Monday, September 06, 2004

For the Pleasure of Their Company

31 Dec 1999. The eve of the next Millennium. The tele was showing these islanders from Kiribati who had rowed for weeks across the Pacific Ocean to get to some god-forsaken island that would be the first to greet the sunrise. We were all expecting the cable to go off, the lights to go out, and satellites to fall from the sky, at precisely midnight (thanks to the much-feared Y2K bug). Dinner was home-made spaghetti alfredo, courtesy of HM. I remember that fondly. How often do you eat an alfredo sauce that has been prepared with a $20 hunkola of parmesan reggiano? More importantly, it was a celebratory meal at the end of a particularly impoverished period of minimal income. I had a new job, we were under our own roof (albeit a rented one) - things were looking up.

Anthony Bourdain's search for the epiphanous meal is something that resonates with me. Which meals do I remember best and which do I cherish the memory of?

The freshness of the ingredients, the skill of the chef, the aesthetics of the presentation - these culinary qualities notwithstanding, it is context that sets the best of meals apart from the others. The time, the place and the company - all play a part in the creation of the perfect meal.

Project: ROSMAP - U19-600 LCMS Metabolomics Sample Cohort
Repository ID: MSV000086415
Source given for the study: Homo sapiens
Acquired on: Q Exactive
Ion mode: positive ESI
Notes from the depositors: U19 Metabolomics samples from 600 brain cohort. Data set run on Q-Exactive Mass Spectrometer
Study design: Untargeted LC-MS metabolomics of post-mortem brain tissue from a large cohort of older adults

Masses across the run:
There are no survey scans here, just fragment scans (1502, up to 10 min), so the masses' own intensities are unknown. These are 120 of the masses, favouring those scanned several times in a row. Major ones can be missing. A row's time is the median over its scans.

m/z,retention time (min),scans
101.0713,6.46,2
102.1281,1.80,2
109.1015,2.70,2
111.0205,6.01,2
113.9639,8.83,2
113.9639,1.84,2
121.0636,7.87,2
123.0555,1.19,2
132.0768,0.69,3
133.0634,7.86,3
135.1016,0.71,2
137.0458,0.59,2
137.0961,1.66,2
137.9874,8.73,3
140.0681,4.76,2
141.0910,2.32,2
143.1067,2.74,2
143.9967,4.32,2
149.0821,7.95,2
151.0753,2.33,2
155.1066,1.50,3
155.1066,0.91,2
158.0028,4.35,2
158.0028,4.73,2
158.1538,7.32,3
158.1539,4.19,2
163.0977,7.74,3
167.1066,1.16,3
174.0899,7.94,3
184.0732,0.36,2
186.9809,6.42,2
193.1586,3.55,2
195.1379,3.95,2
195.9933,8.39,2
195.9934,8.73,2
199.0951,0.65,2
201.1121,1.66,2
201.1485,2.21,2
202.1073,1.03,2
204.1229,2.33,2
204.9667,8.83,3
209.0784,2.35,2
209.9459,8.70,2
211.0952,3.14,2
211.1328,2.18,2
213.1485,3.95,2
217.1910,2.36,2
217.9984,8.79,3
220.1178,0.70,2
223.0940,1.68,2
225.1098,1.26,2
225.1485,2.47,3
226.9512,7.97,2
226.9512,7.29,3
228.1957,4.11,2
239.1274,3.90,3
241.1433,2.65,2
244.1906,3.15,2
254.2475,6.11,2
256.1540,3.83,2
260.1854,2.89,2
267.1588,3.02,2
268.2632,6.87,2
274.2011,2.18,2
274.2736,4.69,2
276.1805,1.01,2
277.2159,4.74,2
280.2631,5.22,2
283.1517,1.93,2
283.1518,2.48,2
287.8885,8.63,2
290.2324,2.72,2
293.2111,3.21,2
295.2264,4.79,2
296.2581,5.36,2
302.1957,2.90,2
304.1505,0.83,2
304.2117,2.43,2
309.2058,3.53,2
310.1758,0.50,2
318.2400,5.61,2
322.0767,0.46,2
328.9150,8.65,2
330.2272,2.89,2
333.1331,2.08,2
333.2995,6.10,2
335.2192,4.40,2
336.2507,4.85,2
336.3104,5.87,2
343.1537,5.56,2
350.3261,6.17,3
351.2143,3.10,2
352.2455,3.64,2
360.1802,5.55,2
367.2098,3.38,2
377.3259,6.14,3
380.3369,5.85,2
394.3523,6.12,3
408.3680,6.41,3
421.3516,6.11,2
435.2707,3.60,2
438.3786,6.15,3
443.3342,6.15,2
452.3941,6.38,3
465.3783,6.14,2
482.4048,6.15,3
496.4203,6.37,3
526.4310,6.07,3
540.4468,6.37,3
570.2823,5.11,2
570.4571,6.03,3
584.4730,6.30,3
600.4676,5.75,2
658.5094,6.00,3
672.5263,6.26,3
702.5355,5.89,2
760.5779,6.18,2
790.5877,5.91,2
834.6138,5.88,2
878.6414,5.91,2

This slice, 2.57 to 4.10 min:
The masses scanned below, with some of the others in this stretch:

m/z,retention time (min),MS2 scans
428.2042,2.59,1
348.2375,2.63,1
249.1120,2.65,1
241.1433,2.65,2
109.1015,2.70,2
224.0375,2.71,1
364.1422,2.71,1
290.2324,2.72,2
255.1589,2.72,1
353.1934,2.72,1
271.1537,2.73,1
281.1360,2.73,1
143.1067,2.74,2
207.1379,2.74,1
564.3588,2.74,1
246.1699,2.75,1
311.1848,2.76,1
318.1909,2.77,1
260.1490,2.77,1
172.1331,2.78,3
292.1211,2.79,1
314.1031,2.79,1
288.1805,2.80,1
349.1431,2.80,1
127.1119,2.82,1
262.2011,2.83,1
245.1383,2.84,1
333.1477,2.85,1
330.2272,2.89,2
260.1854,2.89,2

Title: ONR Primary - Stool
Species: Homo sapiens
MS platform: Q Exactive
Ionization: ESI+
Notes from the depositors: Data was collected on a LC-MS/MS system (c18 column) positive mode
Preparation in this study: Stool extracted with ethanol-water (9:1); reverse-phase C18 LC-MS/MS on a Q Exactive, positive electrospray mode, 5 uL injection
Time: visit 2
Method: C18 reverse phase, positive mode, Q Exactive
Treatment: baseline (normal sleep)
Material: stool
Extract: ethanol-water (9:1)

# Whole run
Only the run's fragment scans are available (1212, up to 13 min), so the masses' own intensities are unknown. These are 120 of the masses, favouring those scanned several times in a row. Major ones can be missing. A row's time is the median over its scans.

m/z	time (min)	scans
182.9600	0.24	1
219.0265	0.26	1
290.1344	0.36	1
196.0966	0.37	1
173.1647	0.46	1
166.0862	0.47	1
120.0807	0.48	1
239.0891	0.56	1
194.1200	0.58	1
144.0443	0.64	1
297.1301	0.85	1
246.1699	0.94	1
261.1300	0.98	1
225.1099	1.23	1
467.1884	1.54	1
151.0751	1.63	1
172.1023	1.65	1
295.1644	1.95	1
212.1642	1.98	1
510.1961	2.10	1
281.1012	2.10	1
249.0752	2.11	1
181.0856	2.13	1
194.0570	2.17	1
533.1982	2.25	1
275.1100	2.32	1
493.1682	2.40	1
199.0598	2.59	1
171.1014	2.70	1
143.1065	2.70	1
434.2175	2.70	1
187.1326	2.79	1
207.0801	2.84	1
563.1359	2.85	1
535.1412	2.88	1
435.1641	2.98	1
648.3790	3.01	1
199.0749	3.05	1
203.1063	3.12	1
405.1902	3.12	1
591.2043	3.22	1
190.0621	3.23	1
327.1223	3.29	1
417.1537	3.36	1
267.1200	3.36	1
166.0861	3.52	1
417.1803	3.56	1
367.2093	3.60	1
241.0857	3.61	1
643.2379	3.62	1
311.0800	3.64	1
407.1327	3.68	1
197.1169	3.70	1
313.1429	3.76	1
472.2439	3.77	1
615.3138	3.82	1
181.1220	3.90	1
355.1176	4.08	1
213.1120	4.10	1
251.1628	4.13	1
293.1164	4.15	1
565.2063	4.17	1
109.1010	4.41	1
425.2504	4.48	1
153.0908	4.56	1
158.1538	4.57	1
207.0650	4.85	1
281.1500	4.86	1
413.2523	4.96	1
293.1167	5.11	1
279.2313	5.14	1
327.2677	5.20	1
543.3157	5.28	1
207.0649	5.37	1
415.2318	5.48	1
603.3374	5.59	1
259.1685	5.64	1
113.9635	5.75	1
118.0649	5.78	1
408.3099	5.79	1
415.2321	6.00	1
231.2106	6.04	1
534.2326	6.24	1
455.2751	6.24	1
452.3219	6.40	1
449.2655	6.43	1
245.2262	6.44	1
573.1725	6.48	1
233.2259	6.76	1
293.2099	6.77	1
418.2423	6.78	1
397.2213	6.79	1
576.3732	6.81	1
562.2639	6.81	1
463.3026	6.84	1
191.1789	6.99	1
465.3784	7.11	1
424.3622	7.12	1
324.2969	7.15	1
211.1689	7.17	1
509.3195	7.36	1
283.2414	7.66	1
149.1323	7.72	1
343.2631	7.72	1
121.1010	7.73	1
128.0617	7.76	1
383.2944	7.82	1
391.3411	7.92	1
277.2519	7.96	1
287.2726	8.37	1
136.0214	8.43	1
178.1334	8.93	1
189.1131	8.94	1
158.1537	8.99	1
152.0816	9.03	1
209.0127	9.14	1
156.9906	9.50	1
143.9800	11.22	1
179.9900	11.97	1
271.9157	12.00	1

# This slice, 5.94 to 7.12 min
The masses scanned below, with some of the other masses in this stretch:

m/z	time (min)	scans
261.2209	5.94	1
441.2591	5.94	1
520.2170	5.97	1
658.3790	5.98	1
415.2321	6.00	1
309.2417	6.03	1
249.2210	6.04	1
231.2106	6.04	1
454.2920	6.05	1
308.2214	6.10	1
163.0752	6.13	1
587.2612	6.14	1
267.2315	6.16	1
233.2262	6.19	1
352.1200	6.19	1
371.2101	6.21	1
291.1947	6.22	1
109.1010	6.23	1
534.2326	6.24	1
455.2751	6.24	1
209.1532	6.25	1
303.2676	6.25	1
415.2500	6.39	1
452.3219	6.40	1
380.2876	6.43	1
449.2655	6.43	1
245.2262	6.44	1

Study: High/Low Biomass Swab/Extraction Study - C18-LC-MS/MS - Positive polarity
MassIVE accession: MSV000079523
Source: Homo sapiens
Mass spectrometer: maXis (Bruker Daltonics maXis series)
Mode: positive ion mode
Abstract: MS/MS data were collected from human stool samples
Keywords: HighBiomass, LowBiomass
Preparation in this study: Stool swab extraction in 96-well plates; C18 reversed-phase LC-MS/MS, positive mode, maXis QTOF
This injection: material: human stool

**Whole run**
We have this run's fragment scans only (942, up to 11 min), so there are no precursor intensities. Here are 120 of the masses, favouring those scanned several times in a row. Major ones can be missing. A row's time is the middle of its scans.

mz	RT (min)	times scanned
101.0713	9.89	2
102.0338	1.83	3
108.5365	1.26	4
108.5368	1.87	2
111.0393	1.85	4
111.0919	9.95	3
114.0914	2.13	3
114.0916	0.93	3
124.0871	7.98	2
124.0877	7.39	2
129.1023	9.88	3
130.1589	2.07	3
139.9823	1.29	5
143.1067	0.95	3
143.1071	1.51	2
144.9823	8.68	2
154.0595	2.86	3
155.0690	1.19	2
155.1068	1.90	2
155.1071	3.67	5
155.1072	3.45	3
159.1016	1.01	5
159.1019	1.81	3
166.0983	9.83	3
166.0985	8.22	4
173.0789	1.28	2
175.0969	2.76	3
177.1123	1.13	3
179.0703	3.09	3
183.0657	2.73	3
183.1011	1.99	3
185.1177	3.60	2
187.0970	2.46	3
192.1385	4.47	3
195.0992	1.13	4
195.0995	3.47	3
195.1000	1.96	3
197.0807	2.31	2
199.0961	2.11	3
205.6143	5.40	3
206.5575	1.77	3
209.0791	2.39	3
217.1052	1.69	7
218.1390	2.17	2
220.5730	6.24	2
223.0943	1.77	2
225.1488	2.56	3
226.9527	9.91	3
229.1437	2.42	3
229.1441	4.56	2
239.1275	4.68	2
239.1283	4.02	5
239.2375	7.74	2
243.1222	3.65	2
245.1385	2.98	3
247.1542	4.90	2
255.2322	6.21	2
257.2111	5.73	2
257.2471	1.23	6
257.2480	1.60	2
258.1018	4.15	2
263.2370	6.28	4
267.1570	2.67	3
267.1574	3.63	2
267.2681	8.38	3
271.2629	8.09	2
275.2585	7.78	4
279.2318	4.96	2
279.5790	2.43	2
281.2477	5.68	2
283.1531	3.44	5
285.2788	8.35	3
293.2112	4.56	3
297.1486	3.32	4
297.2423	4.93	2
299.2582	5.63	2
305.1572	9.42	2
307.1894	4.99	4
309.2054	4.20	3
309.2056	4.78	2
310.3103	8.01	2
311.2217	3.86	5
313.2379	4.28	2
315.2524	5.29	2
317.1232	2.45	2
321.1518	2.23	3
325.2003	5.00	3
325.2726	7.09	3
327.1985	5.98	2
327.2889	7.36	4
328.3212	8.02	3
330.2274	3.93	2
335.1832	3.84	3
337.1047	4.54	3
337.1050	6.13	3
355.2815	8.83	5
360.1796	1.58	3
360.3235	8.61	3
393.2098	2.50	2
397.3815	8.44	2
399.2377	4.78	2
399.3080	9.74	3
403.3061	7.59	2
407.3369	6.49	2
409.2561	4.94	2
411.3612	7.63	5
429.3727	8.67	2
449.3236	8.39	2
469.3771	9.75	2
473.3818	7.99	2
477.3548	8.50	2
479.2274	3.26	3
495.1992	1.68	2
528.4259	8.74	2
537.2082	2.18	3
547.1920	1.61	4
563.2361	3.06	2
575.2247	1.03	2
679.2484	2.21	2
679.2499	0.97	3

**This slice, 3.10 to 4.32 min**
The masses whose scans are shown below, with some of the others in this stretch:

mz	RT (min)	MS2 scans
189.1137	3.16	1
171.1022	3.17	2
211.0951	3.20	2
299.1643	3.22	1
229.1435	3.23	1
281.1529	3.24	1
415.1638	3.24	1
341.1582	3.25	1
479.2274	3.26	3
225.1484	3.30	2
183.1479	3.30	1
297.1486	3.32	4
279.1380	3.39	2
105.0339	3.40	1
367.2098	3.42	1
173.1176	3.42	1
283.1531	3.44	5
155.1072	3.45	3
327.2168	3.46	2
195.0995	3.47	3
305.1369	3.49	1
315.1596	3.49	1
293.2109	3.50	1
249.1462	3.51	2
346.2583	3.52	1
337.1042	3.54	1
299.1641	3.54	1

Eating at Princess Terrace today was memorable for reasons other than the food. That's not to say that the food was anything to sniff at. The Princess Terrace Penang food buffet is an institution; its reputation for authenticity certainly precedes it. Put to the test, I really couldn't quibble. The choice of menu items was spot on - Penang laksa, Hokkien prawn mee, Penang-style char kuay teow, duck leg mee sua, asam prawns, kerabu bee hoon, everything was there. And the taste was distinctively Penang, with ample use of shrimp paste and Nonya-inspired flavours.

So the food was good, but what set the meal apart was who I was eating with. I gather everyone was a regular, from former Penangites hankering for some hometown food, to "salary" men and women in the ugliest of officewear, to white-haired academics discussing anthropology, to Peranakan families in full force. Imagine visiting your Peranakan classmate's home during a Christmas or Chinese New Year gathering. As you check out the buffet table, total strangers come up to you and tell you, with all the familiarity of long-lost relatives, to try this or that. You overhear everyone's life stories, as they chat merrily away at the top of their voices. The room was positively FRIENDLY. Even the chef was out front, working the room. It was entertaining to say the least.

There aren't many places like this left in Singapore today. The only other restaurant, with that old-world feel and charm, that comes readily to mind is Shashlik. That sort of ambience, if you will, cannot be created with money.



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